John Glenn, the famous astronaut and politician, wrote about his history-making earth orbit flight, “As I hurtled through space, one thought kept crossing my mind: Every part of this rocket was supplied by the lowest bidder.” Today, we are all John Glenn.
NORTH CHARLESTON, SC—A practice designed to boost production at Boeing Co.’s 787 Dreamliner factories in North Charleston, SC, and Everett, WA, has been so successful that it’s spreading to the aerospace giant’s other divisions. Called “champion times,” the practice measures the amount of time it takes Boeing workers to complete tasks at each stage of a Dreamliner’s assembly. The lowest total after all of the hours worked have been tallied is considered a champion time.
EVERETT, WA——More than 1,800 union members will soon leave Boeing under a buyout plan offered last month, the first step in a continuing company job-cutting effort that’s expected to include layoffs later this year. The machinists union said 1,500 of its members applied for a buyout and were approved to leave the company. The engineering union said 305 of its members were approved and are expected to leave the company in April.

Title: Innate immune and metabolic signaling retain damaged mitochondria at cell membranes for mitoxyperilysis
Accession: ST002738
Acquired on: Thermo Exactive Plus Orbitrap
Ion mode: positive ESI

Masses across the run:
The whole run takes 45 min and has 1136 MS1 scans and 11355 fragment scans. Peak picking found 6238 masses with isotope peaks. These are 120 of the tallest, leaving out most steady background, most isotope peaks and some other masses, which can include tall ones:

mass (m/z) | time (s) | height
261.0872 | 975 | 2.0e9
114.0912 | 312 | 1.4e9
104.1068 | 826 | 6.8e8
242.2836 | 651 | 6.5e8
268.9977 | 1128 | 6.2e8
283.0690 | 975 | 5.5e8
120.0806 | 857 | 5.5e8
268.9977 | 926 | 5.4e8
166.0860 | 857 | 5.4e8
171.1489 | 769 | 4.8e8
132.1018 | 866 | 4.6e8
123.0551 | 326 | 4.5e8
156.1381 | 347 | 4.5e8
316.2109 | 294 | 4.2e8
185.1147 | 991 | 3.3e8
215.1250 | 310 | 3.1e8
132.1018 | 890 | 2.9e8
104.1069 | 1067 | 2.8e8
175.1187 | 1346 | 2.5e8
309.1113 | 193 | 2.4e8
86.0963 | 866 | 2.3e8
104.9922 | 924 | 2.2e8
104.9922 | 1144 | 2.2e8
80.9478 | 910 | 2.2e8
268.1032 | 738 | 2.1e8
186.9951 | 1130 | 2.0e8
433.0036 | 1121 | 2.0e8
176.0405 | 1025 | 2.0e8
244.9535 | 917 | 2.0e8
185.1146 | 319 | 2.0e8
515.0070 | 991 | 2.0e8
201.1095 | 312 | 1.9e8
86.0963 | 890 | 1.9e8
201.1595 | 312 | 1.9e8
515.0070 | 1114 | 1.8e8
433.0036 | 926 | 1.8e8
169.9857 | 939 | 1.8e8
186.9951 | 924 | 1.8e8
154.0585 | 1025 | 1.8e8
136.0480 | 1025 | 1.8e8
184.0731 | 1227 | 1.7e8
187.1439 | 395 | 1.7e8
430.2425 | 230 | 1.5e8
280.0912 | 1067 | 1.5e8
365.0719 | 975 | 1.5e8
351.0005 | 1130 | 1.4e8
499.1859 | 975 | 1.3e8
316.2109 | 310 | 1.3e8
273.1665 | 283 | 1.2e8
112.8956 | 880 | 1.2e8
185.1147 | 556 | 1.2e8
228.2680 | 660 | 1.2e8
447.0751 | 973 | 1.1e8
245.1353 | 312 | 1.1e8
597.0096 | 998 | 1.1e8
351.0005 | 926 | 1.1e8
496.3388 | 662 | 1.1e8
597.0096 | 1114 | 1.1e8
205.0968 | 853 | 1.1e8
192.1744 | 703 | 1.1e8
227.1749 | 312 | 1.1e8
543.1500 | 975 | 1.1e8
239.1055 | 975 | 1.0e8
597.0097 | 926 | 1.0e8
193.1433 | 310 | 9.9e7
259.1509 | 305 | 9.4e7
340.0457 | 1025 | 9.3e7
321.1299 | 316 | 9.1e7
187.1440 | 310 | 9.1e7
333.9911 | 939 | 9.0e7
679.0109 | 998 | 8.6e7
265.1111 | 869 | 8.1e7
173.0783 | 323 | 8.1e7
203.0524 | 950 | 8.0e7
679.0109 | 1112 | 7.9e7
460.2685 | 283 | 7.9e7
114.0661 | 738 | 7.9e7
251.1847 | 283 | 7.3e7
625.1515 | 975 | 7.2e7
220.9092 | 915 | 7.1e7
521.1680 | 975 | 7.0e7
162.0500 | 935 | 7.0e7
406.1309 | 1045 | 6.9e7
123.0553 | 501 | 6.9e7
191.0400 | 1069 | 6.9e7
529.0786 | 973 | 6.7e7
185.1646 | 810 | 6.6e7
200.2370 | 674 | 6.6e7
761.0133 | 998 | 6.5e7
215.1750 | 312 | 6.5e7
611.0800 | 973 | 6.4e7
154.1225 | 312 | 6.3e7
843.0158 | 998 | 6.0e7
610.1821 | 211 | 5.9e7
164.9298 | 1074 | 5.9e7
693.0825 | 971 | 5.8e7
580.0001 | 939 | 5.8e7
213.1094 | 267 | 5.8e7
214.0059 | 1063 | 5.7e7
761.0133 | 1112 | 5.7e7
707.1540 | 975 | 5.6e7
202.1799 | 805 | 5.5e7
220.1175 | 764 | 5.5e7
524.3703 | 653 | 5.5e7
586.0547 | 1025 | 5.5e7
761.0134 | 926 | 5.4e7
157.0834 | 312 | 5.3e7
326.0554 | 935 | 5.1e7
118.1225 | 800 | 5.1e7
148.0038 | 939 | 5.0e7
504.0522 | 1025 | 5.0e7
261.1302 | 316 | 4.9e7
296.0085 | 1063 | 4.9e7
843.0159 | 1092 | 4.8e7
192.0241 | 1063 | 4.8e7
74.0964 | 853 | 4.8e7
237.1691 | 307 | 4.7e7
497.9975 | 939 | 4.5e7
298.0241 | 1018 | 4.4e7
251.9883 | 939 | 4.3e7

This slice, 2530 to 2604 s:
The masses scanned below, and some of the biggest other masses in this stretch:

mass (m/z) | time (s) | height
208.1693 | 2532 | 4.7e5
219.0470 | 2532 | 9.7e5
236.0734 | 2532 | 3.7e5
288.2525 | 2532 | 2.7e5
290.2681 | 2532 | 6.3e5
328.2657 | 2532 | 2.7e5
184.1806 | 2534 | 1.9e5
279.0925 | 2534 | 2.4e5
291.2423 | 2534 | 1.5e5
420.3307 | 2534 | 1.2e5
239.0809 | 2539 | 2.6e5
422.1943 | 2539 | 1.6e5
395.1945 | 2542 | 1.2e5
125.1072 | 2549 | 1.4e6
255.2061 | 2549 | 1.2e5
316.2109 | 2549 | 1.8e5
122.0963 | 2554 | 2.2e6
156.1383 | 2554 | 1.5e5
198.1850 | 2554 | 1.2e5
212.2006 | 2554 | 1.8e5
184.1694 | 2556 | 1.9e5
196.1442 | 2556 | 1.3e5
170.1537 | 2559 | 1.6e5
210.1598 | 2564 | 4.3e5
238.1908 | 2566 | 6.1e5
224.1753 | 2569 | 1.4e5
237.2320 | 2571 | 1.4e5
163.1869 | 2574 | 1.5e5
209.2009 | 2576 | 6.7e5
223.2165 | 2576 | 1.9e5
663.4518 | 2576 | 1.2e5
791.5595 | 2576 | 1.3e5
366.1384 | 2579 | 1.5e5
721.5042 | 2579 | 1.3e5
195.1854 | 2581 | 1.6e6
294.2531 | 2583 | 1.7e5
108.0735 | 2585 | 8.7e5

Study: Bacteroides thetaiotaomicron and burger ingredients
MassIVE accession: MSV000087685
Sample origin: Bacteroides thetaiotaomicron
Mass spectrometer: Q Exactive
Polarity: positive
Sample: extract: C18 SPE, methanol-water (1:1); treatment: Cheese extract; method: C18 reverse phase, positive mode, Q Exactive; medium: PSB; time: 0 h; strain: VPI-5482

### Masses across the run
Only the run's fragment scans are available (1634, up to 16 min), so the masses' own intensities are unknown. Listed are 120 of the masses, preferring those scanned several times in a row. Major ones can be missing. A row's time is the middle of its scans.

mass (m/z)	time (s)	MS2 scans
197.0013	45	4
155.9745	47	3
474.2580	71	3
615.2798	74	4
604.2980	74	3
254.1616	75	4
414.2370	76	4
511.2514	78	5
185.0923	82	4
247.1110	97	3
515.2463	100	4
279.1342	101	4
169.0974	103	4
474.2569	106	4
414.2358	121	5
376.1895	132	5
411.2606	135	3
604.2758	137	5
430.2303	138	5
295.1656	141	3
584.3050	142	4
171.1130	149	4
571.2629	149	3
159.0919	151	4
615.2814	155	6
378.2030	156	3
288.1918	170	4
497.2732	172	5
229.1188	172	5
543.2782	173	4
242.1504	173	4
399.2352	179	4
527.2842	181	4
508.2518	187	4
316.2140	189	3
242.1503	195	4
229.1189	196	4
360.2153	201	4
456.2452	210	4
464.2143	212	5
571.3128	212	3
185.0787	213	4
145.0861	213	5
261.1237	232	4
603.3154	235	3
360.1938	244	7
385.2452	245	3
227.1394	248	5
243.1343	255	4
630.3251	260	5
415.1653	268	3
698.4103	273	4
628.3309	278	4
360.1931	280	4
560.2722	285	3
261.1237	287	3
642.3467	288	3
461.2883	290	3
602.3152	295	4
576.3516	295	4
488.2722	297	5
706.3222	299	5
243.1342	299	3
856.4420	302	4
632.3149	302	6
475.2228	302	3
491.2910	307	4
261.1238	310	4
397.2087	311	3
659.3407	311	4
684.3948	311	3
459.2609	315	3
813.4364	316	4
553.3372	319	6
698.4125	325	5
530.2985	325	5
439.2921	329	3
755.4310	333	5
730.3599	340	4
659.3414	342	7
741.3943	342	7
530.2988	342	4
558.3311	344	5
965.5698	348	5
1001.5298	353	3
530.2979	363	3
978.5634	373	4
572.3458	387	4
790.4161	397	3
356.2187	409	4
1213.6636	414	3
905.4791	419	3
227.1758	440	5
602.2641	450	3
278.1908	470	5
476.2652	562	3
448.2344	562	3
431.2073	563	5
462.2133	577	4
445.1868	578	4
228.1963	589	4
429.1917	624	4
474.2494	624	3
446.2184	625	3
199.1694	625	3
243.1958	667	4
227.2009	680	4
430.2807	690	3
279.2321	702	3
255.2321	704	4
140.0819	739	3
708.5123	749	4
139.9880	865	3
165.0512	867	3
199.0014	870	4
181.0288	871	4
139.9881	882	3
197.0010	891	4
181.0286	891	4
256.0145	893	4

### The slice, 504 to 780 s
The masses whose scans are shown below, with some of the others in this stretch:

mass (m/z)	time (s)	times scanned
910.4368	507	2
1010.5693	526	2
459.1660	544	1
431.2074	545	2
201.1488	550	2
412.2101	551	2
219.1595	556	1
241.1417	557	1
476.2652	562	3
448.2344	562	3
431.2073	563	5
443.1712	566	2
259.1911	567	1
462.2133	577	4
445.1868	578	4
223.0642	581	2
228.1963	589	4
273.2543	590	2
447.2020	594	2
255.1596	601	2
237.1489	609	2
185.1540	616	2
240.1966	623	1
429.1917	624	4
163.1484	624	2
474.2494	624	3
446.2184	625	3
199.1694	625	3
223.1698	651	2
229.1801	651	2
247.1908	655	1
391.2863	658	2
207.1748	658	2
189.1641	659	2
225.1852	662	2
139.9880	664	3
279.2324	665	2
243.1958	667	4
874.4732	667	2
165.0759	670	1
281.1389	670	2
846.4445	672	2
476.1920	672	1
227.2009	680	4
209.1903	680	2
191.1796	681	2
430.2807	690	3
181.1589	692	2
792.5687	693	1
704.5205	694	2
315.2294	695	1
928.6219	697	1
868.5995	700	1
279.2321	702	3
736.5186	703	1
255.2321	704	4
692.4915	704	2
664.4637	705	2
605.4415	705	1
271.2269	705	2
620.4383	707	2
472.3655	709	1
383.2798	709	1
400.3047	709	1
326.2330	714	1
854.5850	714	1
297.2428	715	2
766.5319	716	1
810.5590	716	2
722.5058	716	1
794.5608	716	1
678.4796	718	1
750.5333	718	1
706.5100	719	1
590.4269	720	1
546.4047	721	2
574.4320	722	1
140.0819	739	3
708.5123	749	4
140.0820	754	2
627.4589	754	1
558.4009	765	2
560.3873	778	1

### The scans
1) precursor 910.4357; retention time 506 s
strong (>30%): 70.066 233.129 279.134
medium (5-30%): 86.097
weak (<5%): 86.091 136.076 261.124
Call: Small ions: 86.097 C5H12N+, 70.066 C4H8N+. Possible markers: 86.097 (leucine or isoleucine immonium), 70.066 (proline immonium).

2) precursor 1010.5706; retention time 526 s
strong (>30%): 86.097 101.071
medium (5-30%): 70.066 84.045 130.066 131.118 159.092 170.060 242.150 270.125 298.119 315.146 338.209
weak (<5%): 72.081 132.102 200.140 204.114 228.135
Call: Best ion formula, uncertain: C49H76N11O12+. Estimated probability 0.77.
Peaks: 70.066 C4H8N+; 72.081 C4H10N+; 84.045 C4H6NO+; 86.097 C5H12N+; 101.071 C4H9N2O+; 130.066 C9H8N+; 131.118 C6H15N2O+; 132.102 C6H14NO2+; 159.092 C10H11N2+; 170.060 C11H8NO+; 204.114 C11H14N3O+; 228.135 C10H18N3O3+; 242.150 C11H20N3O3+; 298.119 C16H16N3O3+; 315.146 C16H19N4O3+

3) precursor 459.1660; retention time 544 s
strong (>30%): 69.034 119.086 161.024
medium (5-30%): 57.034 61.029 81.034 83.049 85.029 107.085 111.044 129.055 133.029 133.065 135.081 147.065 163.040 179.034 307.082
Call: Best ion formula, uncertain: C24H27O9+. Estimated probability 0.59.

Whenever anyone mentions hybrid-electric vehicles today, most people automatically think of cars, buses and trucks. But, up in the sky, the technology is also getting a lot of attention from aerospace engineers. That’s because electric systems are greener, lighter, quieter and more energy-efficient than traditional alternatives.
SEATTLE—Boeing is looking on the bright side after the World Trade Organization ruled that the aircraft manufacturer illegally benefitted from subsidies from Washington state. Boeing said the decision was a victory in that the WTO rejected all but one of the claims from the European Union saying the incentives were anti-competitive and unfair to rival Airbus.
EVERETT, WA—The Boeing Co. is streamlining 767 production as it prepares to make more of the durable widebody jet in 2017. Boeing plans to increase the production rate for 767s from two a month to 2.5 planes a month next year.
CHICAGO—Boeing is honing designs for midrange planes that could fill the gap between the largest single-aisle 737 and the smallest widebody 787 — a relatively untapped market where Airbus is starting to extend its reach.